When Congress passed a major tax reform bill in December, it created the possibility of using 529 college savings plans for private K-12 education—a new way to save for private school tuition at public expense—especially when the states add their own tax credits and tax deductions to incentivize parents to use 529 accounts. Parents have been able to save for college using such plans, where the money appreciates with a financial benefit: The parents don’t have to pay tax on the interest that accrues while the money sits in the account.

NY Times columnist Ron Lieber explains how all this would work for a family using a 529 plan to help with private school tuition and later with college costs: “In a bill that offered many perks for the wealthy, the 529 provision was a particularly brazen giveaway… With 529 plans, you put money in, let it grow for years in mutual funds and then pull it out to use for higher education expenses. When you do, you don’t pay capital gains taxes on what you’ve earned over time… At this point, it would be financial malpractice for accountants and financial advisers not to be recommending to clients that they consider this kind of upfront investment. Imagine a wealthy family in the highest tax bracket that opens a 529 plan with $200,000 and doesn’t add another cent. The money grows at 6 percent annually, and the family takes out the maximum $10,000 each year, avoiding $2,380 in (federal) taxes annually. During the elementary and secondary school years, it saves $30,940 in (federal) taxes. At that point, the account would still have money left over. A lot of money: $370,717.  And once the beneficiary of the 529 account enters college, the family can withdraw as much as the entire annual cost of college and related expenses (not just $10,000) each year, avoiding even more capital gains taxes over that period.”

Let’s be very clear: By changing the law to permit parents to use 529 accounts to pay for K-12 education, Congress wasn’t trying to help poor people. 529 plans are for people with money managers and financial advisors. From the point of view a wealthy family, this makes good financial sense. But what about the point of view of a society trying to provide a system of mass public K-12 education?  Within the scope of the federal budget, the new program is merely a blip.  But states provide about half of all public school funding, and over 30 states have been providing tax incentives—tax deductions or tax credits—to encourage college savings.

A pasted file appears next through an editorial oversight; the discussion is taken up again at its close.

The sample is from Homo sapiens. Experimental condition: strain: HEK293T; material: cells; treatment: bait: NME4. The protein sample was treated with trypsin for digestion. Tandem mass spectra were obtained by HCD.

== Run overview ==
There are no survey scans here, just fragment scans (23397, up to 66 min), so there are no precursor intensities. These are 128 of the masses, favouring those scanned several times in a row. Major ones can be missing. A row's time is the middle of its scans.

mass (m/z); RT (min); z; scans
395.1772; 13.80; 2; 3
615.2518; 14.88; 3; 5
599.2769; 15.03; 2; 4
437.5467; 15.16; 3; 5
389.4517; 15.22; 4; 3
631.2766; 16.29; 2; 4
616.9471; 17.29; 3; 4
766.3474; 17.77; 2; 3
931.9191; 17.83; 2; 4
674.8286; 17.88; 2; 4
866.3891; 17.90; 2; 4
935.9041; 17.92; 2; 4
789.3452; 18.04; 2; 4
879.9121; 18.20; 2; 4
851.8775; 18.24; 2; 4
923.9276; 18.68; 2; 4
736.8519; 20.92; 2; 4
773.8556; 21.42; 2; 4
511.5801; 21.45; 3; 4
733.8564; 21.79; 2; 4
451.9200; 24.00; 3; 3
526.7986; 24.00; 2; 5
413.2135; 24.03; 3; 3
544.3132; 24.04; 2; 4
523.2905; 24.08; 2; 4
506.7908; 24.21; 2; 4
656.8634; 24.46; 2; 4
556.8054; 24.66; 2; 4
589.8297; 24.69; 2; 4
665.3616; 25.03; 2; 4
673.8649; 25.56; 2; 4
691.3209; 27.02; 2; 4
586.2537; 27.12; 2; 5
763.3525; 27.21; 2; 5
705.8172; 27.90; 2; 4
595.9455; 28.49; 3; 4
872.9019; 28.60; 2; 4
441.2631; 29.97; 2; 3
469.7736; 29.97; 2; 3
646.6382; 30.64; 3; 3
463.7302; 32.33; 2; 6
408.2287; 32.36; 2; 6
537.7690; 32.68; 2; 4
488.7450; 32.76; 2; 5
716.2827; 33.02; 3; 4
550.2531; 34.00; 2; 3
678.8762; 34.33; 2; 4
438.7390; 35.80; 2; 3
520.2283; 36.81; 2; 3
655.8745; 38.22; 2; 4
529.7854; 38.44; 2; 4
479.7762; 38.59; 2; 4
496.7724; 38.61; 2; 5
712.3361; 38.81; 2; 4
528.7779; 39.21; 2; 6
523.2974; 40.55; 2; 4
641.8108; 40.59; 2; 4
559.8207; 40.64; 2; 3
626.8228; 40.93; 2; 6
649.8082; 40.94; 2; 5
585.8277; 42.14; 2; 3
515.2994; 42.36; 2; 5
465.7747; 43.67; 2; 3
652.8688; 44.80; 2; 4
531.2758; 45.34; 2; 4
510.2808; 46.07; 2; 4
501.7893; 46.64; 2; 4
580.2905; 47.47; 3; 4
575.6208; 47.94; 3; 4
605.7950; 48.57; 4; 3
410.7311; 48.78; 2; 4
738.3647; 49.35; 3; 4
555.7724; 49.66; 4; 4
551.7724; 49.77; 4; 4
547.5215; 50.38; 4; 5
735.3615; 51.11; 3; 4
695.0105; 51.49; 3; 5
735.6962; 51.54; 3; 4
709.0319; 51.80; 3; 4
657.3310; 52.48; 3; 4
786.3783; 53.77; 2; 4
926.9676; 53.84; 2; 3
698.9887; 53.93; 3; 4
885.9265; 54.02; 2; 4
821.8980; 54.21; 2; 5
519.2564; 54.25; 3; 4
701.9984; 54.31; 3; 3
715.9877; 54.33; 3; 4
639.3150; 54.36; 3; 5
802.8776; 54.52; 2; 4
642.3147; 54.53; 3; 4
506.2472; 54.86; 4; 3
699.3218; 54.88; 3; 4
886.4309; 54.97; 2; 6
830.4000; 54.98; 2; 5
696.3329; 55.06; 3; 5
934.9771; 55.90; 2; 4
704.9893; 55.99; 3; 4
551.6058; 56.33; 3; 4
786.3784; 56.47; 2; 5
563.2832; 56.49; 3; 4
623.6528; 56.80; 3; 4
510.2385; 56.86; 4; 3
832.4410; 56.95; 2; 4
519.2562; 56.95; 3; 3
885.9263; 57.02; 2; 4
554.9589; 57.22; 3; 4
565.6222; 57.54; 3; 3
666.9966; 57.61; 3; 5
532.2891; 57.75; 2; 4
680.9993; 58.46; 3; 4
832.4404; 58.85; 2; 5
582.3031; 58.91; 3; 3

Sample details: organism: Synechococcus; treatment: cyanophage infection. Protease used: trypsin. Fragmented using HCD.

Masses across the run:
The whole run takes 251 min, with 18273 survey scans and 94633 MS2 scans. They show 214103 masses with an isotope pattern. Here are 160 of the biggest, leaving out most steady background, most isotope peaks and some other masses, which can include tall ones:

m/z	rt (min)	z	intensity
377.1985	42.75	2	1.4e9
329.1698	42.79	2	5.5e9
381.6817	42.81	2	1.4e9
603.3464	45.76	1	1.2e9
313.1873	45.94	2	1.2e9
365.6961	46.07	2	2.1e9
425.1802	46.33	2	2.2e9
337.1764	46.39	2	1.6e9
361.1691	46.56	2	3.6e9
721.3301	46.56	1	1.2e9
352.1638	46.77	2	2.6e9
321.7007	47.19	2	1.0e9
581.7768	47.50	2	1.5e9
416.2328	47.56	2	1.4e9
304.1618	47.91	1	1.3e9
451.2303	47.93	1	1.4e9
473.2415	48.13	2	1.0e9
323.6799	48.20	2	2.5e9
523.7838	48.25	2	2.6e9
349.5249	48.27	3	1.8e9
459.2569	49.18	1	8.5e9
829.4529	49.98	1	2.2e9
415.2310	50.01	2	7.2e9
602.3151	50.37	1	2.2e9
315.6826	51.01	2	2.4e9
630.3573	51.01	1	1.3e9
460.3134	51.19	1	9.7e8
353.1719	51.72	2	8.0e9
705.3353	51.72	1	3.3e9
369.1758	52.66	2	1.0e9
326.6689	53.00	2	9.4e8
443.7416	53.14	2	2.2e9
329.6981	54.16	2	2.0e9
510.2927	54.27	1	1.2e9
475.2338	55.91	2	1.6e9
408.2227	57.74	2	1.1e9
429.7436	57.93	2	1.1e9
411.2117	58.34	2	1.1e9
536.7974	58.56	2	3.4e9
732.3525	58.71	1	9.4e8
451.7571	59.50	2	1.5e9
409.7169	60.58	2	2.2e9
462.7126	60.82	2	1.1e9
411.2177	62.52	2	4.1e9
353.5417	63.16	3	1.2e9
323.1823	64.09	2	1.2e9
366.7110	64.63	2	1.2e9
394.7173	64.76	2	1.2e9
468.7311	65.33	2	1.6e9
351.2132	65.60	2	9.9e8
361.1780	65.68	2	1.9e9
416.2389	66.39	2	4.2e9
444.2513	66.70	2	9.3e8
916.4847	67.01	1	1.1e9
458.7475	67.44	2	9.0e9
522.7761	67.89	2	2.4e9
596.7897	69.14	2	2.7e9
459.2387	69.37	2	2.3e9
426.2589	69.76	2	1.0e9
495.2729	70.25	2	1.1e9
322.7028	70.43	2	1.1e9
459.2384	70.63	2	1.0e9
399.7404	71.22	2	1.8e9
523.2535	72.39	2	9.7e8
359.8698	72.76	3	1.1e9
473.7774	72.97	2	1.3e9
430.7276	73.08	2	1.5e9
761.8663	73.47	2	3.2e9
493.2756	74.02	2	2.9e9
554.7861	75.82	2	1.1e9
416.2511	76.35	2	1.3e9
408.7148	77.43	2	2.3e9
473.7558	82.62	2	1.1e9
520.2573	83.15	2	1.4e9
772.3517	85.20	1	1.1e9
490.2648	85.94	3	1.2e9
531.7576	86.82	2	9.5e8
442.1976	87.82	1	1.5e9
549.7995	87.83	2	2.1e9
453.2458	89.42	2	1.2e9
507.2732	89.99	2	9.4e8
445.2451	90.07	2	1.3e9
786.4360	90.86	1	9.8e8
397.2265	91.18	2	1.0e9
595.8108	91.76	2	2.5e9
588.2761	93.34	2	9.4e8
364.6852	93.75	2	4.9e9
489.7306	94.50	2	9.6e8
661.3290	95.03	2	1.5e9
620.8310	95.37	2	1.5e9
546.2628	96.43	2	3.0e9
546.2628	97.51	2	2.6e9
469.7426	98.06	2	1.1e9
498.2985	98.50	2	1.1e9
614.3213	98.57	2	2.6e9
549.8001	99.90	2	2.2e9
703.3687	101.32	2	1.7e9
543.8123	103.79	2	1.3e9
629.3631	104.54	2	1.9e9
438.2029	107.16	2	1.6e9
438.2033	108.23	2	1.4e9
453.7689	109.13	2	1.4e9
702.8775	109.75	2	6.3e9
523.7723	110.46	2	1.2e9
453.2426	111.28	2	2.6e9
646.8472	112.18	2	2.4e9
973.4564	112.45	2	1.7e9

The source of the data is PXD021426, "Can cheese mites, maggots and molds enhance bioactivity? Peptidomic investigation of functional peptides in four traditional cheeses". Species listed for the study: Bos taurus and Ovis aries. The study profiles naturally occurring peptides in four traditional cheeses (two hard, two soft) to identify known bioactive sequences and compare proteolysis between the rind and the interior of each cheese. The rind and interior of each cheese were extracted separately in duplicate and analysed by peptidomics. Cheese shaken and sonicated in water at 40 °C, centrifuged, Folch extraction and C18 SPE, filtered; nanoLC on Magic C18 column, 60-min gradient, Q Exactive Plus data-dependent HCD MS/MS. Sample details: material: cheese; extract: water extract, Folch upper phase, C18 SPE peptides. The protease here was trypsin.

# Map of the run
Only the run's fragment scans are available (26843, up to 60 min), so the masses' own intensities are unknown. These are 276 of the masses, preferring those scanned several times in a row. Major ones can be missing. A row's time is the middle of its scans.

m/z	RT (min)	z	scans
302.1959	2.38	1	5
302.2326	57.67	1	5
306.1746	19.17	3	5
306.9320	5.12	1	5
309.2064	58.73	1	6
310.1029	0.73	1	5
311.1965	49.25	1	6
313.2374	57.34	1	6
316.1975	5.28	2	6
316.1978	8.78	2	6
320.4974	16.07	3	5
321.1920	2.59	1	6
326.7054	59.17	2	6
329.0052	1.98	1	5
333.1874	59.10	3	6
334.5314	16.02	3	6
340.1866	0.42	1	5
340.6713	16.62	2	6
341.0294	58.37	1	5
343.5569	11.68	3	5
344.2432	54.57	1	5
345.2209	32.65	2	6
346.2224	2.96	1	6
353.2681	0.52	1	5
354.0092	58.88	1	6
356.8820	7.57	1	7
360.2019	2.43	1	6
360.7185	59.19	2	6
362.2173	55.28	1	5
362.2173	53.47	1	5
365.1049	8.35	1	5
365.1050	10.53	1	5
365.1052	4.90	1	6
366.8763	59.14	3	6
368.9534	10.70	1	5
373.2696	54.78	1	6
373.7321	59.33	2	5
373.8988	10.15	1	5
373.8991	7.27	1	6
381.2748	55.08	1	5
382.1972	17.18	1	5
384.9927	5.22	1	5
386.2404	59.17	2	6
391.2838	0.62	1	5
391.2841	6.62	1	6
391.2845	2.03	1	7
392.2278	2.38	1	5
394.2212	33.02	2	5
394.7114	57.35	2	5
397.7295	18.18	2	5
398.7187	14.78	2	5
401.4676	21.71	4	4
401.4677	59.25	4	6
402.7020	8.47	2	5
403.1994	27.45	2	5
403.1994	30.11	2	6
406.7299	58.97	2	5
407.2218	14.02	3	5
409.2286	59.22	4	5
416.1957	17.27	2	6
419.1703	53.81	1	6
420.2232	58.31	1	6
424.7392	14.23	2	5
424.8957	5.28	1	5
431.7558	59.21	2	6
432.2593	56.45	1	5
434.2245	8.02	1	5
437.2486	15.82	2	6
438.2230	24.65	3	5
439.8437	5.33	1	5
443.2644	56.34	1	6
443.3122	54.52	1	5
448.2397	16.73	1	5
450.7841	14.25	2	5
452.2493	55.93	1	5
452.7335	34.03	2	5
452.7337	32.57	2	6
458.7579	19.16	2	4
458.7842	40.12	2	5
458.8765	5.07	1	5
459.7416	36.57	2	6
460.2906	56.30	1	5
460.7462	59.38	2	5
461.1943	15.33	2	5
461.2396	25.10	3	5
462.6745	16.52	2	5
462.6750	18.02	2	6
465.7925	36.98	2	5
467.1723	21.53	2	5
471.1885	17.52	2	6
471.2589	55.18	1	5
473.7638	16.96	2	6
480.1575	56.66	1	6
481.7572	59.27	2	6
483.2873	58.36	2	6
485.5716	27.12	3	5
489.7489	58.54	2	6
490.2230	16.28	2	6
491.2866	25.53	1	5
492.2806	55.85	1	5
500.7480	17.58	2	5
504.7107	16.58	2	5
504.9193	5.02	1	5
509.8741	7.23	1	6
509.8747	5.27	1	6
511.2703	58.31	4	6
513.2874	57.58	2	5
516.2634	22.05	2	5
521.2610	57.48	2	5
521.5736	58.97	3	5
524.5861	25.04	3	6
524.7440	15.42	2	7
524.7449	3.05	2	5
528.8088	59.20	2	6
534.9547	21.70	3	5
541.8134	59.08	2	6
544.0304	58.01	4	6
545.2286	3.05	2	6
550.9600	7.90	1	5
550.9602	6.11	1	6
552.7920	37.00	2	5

Now, after Congress expanded the opportunity for parents to use 529 plans for private K-12 schooling, states are rushing to conform their 529 college savings plans to the new federal law permitting the money to be used for K-12 private school tuition. The Wall Street Journal‘s Michelle Hackman explains how this is playing out: “State officials across the country are increasingly worried that a provision in the new tax law extending college savings accounts to K-12 expenses will blow an unexpected hole in their budgets. The federal government created modern 529 savings plans in the mid-1990s that allow families to put away money for education and allow it to grow tax-free. As an added incentive, more than 30 states offer their own tax breaks to people who put money into the accounts. In December, as part of a broad tax overhaul, Congress expanded the accounts to cover up to $10,000 a year in expenses for kindergarten through 12th grade. State budget officials are now concerned that a large number of parents will use 529 accounts to pay private school tuition, giving them a new write-off for their state taxes.  That could result in potentially millions of dollars in lost tax revenue at a time when most states are struggling to close budget deficits.” (The Wall Street Journal paywalls its articles. Hackman’s piece, “States Worry You May Claim 529 Tax Exemption for K-12 School Tuition,” was published on 2/16/18.)

Hackman calculates the amounts particular states stand to lose: “Some red states have embraced the change. In Missouri, state officials have launched a social media campaign to tell residents they can use 529 accounts, and the state’s $8000-a-person tax deduction, for primary and secondary school expenses… Other states are expressing concern, some more publicly than others.  In Indiana, where the state offers a $1,000 tax credit to anyone putting money in a 529 account, the state could lose $117 million a year….”